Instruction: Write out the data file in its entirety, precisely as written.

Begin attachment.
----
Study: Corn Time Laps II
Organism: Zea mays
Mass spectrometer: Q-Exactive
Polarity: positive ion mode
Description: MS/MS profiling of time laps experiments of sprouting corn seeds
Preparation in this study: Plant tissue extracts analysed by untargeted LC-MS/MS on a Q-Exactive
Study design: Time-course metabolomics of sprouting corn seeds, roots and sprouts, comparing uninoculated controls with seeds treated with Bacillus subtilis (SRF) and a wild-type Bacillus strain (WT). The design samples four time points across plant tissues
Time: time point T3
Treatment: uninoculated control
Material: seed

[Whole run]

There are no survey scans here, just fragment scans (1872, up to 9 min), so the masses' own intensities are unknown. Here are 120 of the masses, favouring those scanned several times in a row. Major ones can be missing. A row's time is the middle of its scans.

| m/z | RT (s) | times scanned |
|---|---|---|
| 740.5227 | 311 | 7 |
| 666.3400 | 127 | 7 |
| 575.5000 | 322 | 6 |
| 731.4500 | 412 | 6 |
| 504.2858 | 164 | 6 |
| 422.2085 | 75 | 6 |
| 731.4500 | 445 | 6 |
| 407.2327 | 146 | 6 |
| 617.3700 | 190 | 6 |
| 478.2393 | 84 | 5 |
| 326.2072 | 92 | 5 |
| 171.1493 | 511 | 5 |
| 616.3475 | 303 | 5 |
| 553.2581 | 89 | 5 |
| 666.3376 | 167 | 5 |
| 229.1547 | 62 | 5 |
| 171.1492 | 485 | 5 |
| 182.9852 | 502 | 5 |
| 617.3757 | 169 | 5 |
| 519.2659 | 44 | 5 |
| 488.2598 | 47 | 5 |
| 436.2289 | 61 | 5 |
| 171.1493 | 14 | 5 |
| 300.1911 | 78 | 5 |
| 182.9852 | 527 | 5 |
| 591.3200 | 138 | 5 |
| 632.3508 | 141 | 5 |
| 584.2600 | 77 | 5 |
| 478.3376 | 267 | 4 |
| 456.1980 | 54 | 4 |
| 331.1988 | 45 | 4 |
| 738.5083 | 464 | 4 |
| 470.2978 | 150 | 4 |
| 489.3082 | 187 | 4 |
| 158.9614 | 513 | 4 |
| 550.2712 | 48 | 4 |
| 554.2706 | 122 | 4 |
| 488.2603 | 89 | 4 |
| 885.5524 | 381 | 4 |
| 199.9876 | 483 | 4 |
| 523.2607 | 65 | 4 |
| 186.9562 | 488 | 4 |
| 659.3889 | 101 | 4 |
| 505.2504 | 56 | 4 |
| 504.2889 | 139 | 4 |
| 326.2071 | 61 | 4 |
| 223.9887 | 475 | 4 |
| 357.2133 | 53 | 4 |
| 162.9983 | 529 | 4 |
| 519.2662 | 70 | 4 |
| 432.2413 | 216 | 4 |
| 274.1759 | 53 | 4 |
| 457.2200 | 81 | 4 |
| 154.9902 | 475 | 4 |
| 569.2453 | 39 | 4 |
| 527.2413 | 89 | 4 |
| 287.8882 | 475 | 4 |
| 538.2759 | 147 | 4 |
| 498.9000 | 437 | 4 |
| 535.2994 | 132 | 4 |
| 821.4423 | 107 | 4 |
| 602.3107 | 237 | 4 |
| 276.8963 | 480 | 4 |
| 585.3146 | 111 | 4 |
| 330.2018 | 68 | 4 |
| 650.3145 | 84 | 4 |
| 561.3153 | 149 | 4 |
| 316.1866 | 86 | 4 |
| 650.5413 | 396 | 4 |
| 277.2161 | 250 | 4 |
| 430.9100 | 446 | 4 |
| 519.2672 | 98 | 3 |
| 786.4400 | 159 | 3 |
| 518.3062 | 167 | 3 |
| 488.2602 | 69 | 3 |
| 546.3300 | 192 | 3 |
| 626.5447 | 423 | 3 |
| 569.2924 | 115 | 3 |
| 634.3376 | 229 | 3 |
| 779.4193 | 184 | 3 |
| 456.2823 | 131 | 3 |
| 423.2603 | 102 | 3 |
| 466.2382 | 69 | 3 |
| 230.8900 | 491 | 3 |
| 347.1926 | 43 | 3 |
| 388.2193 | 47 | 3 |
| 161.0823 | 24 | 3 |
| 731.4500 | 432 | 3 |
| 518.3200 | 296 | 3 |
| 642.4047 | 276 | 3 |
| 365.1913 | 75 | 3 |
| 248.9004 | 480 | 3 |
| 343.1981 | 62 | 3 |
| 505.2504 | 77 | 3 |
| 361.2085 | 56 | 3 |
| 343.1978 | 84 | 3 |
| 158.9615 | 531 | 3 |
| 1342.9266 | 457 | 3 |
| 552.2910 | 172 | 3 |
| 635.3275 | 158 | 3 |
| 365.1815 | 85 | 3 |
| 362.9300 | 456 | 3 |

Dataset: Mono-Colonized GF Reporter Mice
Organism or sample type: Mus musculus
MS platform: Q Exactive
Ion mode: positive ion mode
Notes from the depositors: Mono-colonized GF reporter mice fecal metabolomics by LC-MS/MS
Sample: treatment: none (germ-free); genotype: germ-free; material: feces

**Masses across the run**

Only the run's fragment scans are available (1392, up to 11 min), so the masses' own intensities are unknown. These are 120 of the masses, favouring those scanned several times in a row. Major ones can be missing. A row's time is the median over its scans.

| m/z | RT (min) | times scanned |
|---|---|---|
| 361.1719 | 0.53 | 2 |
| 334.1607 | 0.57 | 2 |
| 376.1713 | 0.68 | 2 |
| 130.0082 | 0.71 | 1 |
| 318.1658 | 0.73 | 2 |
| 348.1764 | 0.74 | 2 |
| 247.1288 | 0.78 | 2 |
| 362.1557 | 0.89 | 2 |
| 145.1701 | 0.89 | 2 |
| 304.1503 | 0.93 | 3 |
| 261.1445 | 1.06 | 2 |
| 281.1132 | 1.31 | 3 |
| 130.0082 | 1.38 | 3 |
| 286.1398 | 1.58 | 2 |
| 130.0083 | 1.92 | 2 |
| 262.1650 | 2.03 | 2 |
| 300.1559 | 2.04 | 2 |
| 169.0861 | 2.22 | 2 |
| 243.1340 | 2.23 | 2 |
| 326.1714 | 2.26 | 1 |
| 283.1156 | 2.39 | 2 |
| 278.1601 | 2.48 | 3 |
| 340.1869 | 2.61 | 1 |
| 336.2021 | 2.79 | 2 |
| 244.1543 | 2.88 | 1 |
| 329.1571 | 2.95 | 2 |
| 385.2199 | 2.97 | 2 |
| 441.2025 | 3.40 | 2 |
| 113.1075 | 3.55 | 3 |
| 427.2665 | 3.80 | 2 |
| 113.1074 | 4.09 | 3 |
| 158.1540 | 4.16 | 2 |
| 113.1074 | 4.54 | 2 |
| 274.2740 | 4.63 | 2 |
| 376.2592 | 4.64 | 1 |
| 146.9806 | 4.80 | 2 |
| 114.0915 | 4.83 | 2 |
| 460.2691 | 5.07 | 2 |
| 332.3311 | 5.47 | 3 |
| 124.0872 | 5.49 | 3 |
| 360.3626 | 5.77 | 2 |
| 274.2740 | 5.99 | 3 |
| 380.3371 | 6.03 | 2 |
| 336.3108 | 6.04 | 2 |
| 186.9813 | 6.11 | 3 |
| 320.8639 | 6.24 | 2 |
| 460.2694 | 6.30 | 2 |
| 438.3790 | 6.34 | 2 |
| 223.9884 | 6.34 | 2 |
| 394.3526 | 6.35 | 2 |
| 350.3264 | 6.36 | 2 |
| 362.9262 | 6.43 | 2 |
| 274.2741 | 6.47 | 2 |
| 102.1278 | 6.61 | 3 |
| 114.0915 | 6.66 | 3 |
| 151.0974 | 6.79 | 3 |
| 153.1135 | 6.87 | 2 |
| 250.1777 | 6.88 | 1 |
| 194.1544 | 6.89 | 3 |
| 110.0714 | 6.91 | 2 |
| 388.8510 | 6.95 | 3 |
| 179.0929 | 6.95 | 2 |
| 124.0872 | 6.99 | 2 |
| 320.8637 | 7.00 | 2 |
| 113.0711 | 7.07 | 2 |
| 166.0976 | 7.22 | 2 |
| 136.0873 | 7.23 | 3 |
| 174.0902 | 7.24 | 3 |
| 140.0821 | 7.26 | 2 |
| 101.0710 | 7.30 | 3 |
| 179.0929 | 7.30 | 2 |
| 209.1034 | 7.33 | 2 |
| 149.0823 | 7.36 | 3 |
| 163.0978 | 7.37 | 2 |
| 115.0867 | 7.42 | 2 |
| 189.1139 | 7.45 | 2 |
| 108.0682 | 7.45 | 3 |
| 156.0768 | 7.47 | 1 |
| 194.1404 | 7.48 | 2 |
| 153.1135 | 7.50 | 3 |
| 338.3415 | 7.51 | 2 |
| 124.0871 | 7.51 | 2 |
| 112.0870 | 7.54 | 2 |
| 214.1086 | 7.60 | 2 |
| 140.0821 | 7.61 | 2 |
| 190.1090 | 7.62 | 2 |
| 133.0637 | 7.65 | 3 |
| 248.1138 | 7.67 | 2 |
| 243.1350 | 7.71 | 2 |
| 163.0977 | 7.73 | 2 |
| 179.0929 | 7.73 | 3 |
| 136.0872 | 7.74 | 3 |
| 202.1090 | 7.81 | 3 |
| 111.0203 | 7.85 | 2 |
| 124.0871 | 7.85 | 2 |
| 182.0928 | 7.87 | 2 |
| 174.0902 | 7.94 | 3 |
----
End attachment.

Study: Corn Time Laps II
Organism: Zea mays
Mass spectrometer: Q-Exactive
Polarity: positive ion mode
Description: MS/MS profiling of time laps experiments of sprouting corn seeds
Preparation in this study: Plant tissue extracts analysed by untargeted LC-MS/MS on a Q-Exactive
Study design: Time-course metabolomics of sprouting corn seeds, roots and sprouts, comparing uninoculated controls with seeds treated with Bacillus subtilis (SRF) and a wild-type Bacillus strain (WT). The design samples four time points across plant tissues
Time: time point T3
Treatment: uninoculated control
Material: seed

[Whole run]

There are no survey scans here, just fragment scans (1872, up to 9 min), so the masses' own intensities are unknown. Here are 120 of the masses, favouring those scanned several times in a row. Major ones can be missing. A row's time is the middle of its scans.

| m/z | RT (s) | times scanned |
|---|---|---|
| 740.5227 | 311 | 7 |
| 666.3400 | 127 | 7 |
| 575.5000 | 322 | 6 |
| 731.4500 | 412 | 6 |
| 504.2858 | 164 | 6 |
| 422.2085 | 75 | 6 |
| 731.4500 | 445 | 6 |
| 407.2327 | 146 | 6 |
| 617.3700 | 190 | 6 |
| 478.2393 | 84 | 5 |
| 326.2072 | 92 | 5 |
| 171.1493 | 511 | 5 |
| 616.3475 | 303 | 5 |
| 553.2581 | 89 | 5 |
| 666.3376 | 167 | 5 |
| 229.1547 | 62 | 5 |
| 171.1492 | 485 | 5 |
| 182.9852 | 502 | 5 |
| 617.3757 | 169 | 5 |
| 519.2659 | 44 | 5 |
| 488.2598 | 47 | 5 |
| 436.2289 | 61 | 5 |
| 171.1493 | 14 | 5 |
| 300.1911 | 78 | 5 |
| 182.9852 | 527 | 5 |
| 591.3200 | 138 | 5 |
| 632.3508 | 141 | 5 |
| 584.2600 | 77 | 5 |
| 478.3376 | 267 | 4 |
| 456.1980 | 54 | 4 |
| 331.1988 | 45 | 4 |
| 738.5083 | 464 | 4 |
| 470.2978 | 150 | 4 |
| 489.3082 | 187 | 4 |
| 158.9614 | 513 | 4 |
| 550.2712 | 48 | 4 |
| 554.2706 | 122 | 4 |
| 488.2603 | 89 | 4 |
| 885.5524 | 381 | 4 |
| 199.9876 | 483 | 4 |
| 523.2607 | 65 | 4 |
| 186.9562 | 488 | 4 |
| 659.3889 | 101 | 4 |
| 505.2504 | 56 | 4 |
| 504.2889 | 139 | 4 |
| 326.2071 | 61 | 4 |
| 223.9887 | 475 | 4 |
| 357.2133 | 53 | 4 |
| 162.9983 | 529 | 4 |
| 519.2662 | 70 | 4 |
| 432.2413 | 216 | 4 |
| 274.1759 | 53 | 4 |
| 457.2200 | 81 | 4 |
| 154.9902 | 475 | 4 |
| 569.2453 | 39 | 4 |
| 527.2413 | 89 | 4 |
| 287.8882 | 475 | 4 |
| 538.2759 | 147 | 4 |
| 498.9000 | 437 | 4 |
| 535.2994 | 132 | 4 |
| 821.4423 | 107 | 4 |
| 602.3107 | 237 | 4 |
| 276.8963 | 480 | 4 |
| 585.3146 | 111 | 4 |
| 330.2018 | 68 | 4 |
| 650.3145 | 84 | 4 |
| 561.3153 | 149 | 4 |
| 316.1866 | 86 | 4 |
| 650.5413 | 396 | 4 |
| 277.2161 | 250 | 4 |
| 430.9100 | 446 | 4 |
| 519.2672 | 98 | 3 |
| 786.4400 | 159 | 3 |
| 518.3062 | 167 | 3 |
| 488.2602 | 69 | 3 |
| 546.3300 | 192 | 3 |
| 626.5447 | 423 | 3 |
| 569.2924 | 115 | 3 |
| 634.3376 | 229 | 3 |
| 779.4193 | 184 | 3 |
| 456.2823 | 131 | 3 |
| 423.2603 | 102 | 3 |
| 466.2382 | 69 | 3 |
| 230.8900 | 491 | 3 |
| 347.1926 | 43 | 3 |
| 388.2193 | 47 | 3 |
| 161.0823 | 24 | 3 |
| 731.4500 | 432 | 3 |
| 518.3200 | 296 | 3 |
| 642.4047 | 276 | 3 |
| 365.1913 | 75 | 3 |
| 248.9004 | 480 | 3 |
| 343.1981 | 62 | 3 |
| 505.2504 | 77 | 3 |
| 361.2085 | 56 | 3 |
| 343.1978 | 84 | 3 |
| 158.9615 | 531 | 3 |
| 1342.9266 | 457 | 3 |
| 552.2910 | 172 | 3 |
| 635.3275 | 158 | 3 |
| 365.1815 | 85 | 3 |
| 362.9300 | 456 | 3 |

Dataset: Mono-Colonized GF Reporter Mice
Organism or sample type: Mus musculus
MS platform: Q Exactive
Ion mode: positive ion mode
Notes from the depositors: Mono-colonized GF reporter mice fecal metabolomics by LC-MS/MS
Sample: treatment: none (germ-free); genotype: germ-free; material: feces

**Masses across the run**

Only the run's fragment scans are available (1392, up to 11 min), so the masses' own intensities are unknown. These are 120 of the masses, favouring those scanned several times in a row. Major ones can be missing. A row's time is the median over its scans.

| m/z | RT (min) | times scanned |
|---|---|---|
| 361.1719 | 0.53 | 2 |
| 334.1607 | 0.57 | 2 |
| 376.1713 | 0.68 | 2 |
| 130.0082 | 0.71 | 1 |
| 318.1658 | 0.73 | 2 |
| 348.1764 | 0.74 | 2 |
| 247.1288 | 0.78 | 2 |
| 362.1557 | 0.89 | 2 |
| 145.1701 | 0.89 | 2 |
| 304.1503 | 0.93 | 3 |
| 261.1445 | 1.06 | 2 |
| 281.1132 | 1.31 | 3 |
| 130.0082 | 1.38 | 3 |
| 286.1398 | 1.58 | 2 |
| 130.0083 | 1.92 | 2 |
| 262.1650 | 2.03 | 2 |
| 300.1559 | 2.04 | 2 |
| 169.0861 | 2.22 | 2 |
| 243.1340 | 2.23 | 2 |
| 326.1714 | 2.26 | 1 |
| 283.1156 | 2.39 | 2 |
| 278.1601 | 2.48 | 3 |
| 340.1869 | 2.61 | 1 |
| 336.2021 | 2.79 | 2 |
| 244.1543 | 2.88 | 1 |
| 329.1571 | 2.95 | 2 |
| 385.2199 | 2.97 | 2 |
| 441.2025 | 3.40 | 2 |
| 113.1075 | 3.55 | 3 |
| 427.2665 | 3.80 | 2 |
| 113.1074 | 4.09 | 3 |
| 158.1540 | 4.16 | 2 |
| 113.1074 | 4.54 | 2 |
| 274.2740 | 4.63 | 2 |
| 376.2592 | 4.64 | 1 |
| 146.9806 | 4.80 | 2 |
| 114.0915 | 4.83 | 2 |
| 460.2691 | 5.07 | 2 |
| 332.3311 | 5.47 | 3 |
| 124.0872 | 5.49 | 3 |
| 360.3626 | 5.77 | 2 |
| 274.2740 | 5.99 | 3 |
| 380.3371 | 6.03 | 2 |
| 336.3108 | 6.04 | 2 |
| 186.9813 | 6.11 | 3 |
| 320.8639 | 6.24 | 2 |
| 460.2694 | 6.30 | 2 |
| 438.3790 | 6.34 | 2 |
| 223.9884 | 6.34 | 2 |
| 394.3526 | 6.35 | 2 |
| 350.3264 | 6.36 | 2 |
| 362.9262 | 6.43 | 2 |
| 274.2741 | 6.47 | 2 |
| 102.1278 | 6.61 | 3 |
| 114.0915 | 6.66 | 3 |
| 151.0974 | 6.79 | 3 |
| 153.1135 | 6.87 | 2 |
| 250.1777 | 6.88 | 1 |
| 194.1544 | 6.89 | 3 |
| 110.0714 | 6.91 | 2 |
| 388.8510 | 6.95 | 3 |
| 179.0929 | 6.95 | 2 |
| 124.0872 | 6.99 | 2 |
| 320.8637 | 7.00 | 2 |
| 113.0711 | 7.07 | 2 |
| 166.0976 | 7.22 | 2 |
| 136.0873 | 7.23 | 3 |
| 174.0902 | 7.24 | 3 |
| 140.0821 | 7.26 | 2 |
| 101.0710 | 7.30 | 3 |
| 179.0929 | 7.30 | 2 |
| 209.1034 | 7.33 | 2 |
| 149.0823 | 7.36 | 3 |
| 163.0978 | 7.37 | 2 |
| 115.0867 | 7.42 | 2 |
| 189.1139 | 7.45 | 2 |
| 108.0682 | 7.45 | 3 |
| 156.0768 | 7.47 | 1 |
| 194.1404 | 7.48 | 2 |
| 153.1135 | 7.50 | 3 |
| 338.3415 | 7.51 | 2 |
| 124.0871 | 7.51 | 2 |
| 112.0870 | 7.54 | 2 |
| 214.1086 | 7.60 | 2 |
| 140.0821 | 7.61 | 2 |
| 190.1090 | 7.62 | 2 |
| 133.0637 | 7.65 | 3 |
| 248.1138 | 7.67 | 2 |
| 243.1350 | 7.71 | 2 |
| 163.0977 | 7.73 | 2 |
| 179.0929 | 7.73 | 3 |
| 136.0872 | 7.74 | 3 |
| 202.1090 | 7.81 | 3 |
| 111.0203 | 7.85 | 2 |
| 124.0871 | 7.85 | 2 |
| 182.0928 | 7.87 | 2 |
| 174.0902 | 7.94 | 3 |